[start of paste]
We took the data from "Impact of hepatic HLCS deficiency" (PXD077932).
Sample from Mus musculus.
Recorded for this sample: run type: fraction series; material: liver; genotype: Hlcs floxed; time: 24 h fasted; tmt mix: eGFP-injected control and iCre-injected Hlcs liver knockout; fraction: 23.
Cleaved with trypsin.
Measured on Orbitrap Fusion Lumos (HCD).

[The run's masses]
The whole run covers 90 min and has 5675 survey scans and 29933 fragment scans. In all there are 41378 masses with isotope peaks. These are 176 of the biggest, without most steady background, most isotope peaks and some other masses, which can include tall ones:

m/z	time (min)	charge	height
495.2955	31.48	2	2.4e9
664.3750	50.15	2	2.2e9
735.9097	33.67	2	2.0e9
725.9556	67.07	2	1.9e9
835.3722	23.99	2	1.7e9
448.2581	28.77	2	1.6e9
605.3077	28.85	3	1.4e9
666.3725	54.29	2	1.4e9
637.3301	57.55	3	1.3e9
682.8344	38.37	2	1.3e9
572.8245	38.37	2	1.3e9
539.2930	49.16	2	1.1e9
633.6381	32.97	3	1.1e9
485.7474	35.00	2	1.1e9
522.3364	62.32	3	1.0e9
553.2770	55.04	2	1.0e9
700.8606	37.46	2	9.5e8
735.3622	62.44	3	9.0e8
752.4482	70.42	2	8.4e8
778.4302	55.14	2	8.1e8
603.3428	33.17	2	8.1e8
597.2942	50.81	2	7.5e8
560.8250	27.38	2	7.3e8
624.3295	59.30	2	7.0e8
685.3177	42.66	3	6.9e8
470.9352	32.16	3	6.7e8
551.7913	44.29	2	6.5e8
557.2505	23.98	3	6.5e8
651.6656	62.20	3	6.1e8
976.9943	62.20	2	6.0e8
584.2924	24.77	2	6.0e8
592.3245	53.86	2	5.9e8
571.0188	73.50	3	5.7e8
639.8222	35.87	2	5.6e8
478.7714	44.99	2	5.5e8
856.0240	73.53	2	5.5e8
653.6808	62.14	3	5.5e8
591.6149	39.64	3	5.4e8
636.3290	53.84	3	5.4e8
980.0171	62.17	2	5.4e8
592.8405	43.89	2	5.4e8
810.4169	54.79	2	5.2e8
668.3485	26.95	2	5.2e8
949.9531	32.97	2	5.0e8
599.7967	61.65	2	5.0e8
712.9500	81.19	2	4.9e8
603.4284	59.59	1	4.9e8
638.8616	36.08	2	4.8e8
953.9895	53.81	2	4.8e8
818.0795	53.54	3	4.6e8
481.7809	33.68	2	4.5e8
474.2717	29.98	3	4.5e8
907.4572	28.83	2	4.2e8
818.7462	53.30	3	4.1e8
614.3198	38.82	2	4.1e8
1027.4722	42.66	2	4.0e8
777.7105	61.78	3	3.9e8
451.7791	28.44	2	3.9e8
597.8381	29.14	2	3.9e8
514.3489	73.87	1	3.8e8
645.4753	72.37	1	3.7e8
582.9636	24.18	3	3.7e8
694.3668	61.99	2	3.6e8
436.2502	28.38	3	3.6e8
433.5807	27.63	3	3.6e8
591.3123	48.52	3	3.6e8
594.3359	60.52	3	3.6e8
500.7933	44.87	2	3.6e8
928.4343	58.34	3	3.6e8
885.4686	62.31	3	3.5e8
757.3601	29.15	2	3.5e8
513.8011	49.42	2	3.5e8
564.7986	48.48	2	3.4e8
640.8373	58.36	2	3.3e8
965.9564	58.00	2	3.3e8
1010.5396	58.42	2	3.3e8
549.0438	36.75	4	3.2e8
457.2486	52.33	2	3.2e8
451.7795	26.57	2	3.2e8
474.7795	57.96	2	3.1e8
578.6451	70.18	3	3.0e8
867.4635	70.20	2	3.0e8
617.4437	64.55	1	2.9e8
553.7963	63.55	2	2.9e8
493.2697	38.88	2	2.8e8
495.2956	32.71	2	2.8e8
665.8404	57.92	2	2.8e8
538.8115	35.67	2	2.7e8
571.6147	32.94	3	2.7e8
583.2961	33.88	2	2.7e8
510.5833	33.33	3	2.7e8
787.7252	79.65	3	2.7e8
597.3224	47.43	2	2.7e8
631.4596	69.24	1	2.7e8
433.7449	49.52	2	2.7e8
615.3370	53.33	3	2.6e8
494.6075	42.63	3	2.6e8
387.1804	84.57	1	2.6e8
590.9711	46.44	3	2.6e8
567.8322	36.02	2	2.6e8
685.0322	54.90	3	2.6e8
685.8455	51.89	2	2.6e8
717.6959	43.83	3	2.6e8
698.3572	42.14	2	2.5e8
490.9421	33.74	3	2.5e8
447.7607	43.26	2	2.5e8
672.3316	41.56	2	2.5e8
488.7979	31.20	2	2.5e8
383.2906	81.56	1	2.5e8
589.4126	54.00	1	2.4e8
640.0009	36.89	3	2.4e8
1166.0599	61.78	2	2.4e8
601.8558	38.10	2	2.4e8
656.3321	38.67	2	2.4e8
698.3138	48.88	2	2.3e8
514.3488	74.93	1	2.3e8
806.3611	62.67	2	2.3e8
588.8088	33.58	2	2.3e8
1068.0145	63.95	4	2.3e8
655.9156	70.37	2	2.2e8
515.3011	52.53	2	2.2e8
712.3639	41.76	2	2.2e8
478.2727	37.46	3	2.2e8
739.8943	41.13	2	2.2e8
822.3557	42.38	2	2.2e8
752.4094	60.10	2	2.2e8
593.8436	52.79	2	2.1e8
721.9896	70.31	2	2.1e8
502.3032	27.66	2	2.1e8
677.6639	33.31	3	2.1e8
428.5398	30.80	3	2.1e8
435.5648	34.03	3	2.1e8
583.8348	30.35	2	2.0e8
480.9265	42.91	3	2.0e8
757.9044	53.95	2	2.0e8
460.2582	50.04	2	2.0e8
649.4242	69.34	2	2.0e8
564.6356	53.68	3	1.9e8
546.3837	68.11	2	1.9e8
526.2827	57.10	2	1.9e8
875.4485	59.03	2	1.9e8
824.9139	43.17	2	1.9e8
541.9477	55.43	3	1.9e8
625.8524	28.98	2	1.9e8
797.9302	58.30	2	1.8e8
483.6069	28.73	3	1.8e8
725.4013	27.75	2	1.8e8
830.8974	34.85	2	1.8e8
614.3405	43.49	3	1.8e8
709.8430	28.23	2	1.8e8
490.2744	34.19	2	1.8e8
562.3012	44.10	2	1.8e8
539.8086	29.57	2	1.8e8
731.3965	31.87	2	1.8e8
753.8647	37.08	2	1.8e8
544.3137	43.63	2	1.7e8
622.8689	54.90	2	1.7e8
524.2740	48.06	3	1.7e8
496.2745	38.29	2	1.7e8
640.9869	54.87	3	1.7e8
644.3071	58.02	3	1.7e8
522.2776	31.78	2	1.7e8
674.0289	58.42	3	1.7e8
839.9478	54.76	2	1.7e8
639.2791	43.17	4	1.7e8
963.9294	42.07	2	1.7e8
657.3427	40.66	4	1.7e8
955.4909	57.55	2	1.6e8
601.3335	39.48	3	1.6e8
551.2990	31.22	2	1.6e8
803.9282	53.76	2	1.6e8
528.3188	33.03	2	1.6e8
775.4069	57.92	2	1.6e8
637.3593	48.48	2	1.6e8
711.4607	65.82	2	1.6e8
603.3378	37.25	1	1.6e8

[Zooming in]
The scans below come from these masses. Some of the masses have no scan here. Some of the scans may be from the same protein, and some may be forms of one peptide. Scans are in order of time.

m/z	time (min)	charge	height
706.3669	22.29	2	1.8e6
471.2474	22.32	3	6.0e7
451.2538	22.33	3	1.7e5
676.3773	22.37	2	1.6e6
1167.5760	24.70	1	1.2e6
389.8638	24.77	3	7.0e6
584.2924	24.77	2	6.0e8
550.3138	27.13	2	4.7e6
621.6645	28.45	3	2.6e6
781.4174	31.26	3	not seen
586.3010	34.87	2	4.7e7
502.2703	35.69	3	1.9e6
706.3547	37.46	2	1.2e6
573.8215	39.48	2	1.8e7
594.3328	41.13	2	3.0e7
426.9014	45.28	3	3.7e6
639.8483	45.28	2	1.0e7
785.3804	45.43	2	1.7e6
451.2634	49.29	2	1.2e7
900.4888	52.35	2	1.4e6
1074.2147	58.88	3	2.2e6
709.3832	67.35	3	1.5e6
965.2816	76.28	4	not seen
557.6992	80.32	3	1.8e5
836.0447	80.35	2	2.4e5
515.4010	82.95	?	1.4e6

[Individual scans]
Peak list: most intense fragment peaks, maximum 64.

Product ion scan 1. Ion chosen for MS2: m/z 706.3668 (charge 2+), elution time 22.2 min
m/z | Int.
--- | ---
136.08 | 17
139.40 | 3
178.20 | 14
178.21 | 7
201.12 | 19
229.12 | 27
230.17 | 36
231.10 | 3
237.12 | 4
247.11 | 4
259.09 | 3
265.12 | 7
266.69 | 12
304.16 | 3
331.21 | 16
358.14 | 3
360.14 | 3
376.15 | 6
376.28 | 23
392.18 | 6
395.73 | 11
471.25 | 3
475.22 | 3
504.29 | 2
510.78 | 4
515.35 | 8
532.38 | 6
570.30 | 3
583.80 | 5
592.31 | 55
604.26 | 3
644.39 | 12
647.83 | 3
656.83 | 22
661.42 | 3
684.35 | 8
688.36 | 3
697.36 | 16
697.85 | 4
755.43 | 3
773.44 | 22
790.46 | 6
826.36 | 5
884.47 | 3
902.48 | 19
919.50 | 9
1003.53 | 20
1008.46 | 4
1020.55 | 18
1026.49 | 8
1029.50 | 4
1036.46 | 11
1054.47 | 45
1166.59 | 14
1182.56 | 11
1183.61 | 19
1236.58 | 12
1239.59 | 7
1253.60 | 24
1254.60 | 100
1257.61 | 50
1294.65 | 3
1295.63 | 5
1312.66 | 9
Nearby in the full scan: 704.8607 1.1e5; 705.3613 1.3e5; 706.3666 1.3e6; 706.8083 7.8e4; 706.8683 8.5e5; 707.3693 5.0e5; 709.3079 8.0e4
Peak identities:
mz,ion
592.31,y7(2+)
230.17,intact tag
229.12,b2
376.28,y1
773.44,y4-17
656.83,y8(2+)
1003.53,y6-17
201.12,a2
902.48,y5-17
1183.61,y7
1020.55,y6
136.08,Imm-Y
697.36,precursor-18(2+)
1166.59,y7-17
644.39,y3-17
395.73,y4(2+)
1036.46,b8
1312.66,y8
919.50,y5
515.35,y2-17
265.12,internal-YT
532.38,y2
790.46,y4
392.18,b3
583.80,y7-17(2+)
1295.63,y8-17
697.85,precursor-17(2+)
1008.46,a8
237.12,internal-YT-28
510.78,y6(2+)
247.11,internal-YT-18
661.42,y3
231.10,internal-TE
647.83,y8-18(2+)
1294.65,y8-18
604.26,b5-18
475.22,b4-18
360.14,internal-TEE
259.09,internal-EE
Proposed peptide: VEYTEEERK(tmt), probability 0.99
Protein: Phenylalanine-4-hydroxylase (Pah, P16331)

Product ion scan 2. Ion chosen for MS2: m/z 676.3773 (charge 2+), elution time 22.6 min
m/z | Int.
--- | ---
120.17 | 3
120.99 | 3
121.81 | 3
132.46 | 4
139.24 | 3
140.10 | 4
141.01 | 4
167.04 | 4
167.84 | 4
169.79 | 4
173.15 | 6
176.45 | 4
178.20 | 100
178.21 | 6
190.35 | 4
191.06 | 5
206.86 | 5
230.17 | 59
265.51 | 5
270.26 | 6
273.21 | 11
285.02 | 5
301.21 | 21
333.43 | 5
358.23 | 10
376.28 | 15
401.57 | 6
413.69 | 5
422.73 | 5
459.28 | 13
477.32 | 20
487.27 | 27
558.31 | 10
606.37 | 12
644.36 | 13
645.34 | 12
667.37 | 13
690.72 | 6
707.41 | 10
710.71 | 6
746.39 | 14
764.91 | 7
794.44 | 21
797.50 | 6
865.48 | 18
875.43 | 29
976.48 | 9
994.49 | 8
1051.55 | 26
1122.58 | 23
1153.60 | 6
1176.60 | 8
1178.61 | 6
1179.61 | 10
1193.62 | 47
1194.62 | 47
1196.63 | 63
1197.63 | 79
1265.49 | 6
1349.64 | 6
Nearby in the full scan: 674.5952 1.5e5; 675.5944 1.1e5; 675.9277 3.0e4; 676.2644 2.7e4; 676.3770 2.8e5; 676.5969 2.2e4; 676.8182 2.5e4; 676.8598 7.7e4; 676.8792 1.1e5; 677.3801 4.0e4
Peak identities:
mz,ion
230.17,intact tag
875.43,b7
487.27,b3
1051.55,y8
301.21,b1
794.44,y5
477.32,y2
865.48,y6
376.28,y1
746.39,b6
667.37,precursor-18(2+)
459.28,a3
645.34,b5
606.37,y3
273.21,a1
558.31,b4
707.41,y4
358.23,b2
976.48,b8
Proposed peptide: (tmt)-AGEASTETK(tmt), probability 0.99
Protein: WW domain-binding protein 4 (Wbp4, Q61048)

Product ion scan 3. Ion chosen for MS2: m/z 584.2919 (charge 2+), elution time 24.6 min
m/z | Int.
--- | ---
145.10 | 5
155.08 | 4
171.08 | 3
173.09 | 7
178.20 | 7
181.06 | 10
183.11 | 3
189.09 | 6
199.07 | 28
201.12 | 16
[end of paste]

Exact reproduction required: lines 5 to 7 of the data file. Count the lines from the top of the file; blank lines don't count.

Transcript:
Measured on Orbitrap Fusion Lumos (HCD).

[The run's masses]
The whole run covers 90 min and has 5675 survey scans and 29933 fragment scans. In all there are 41378 masses with isotope peaks. These are 176 of the biggest, without most steady background, most isotope peaks and some other masses, which can include tall ones: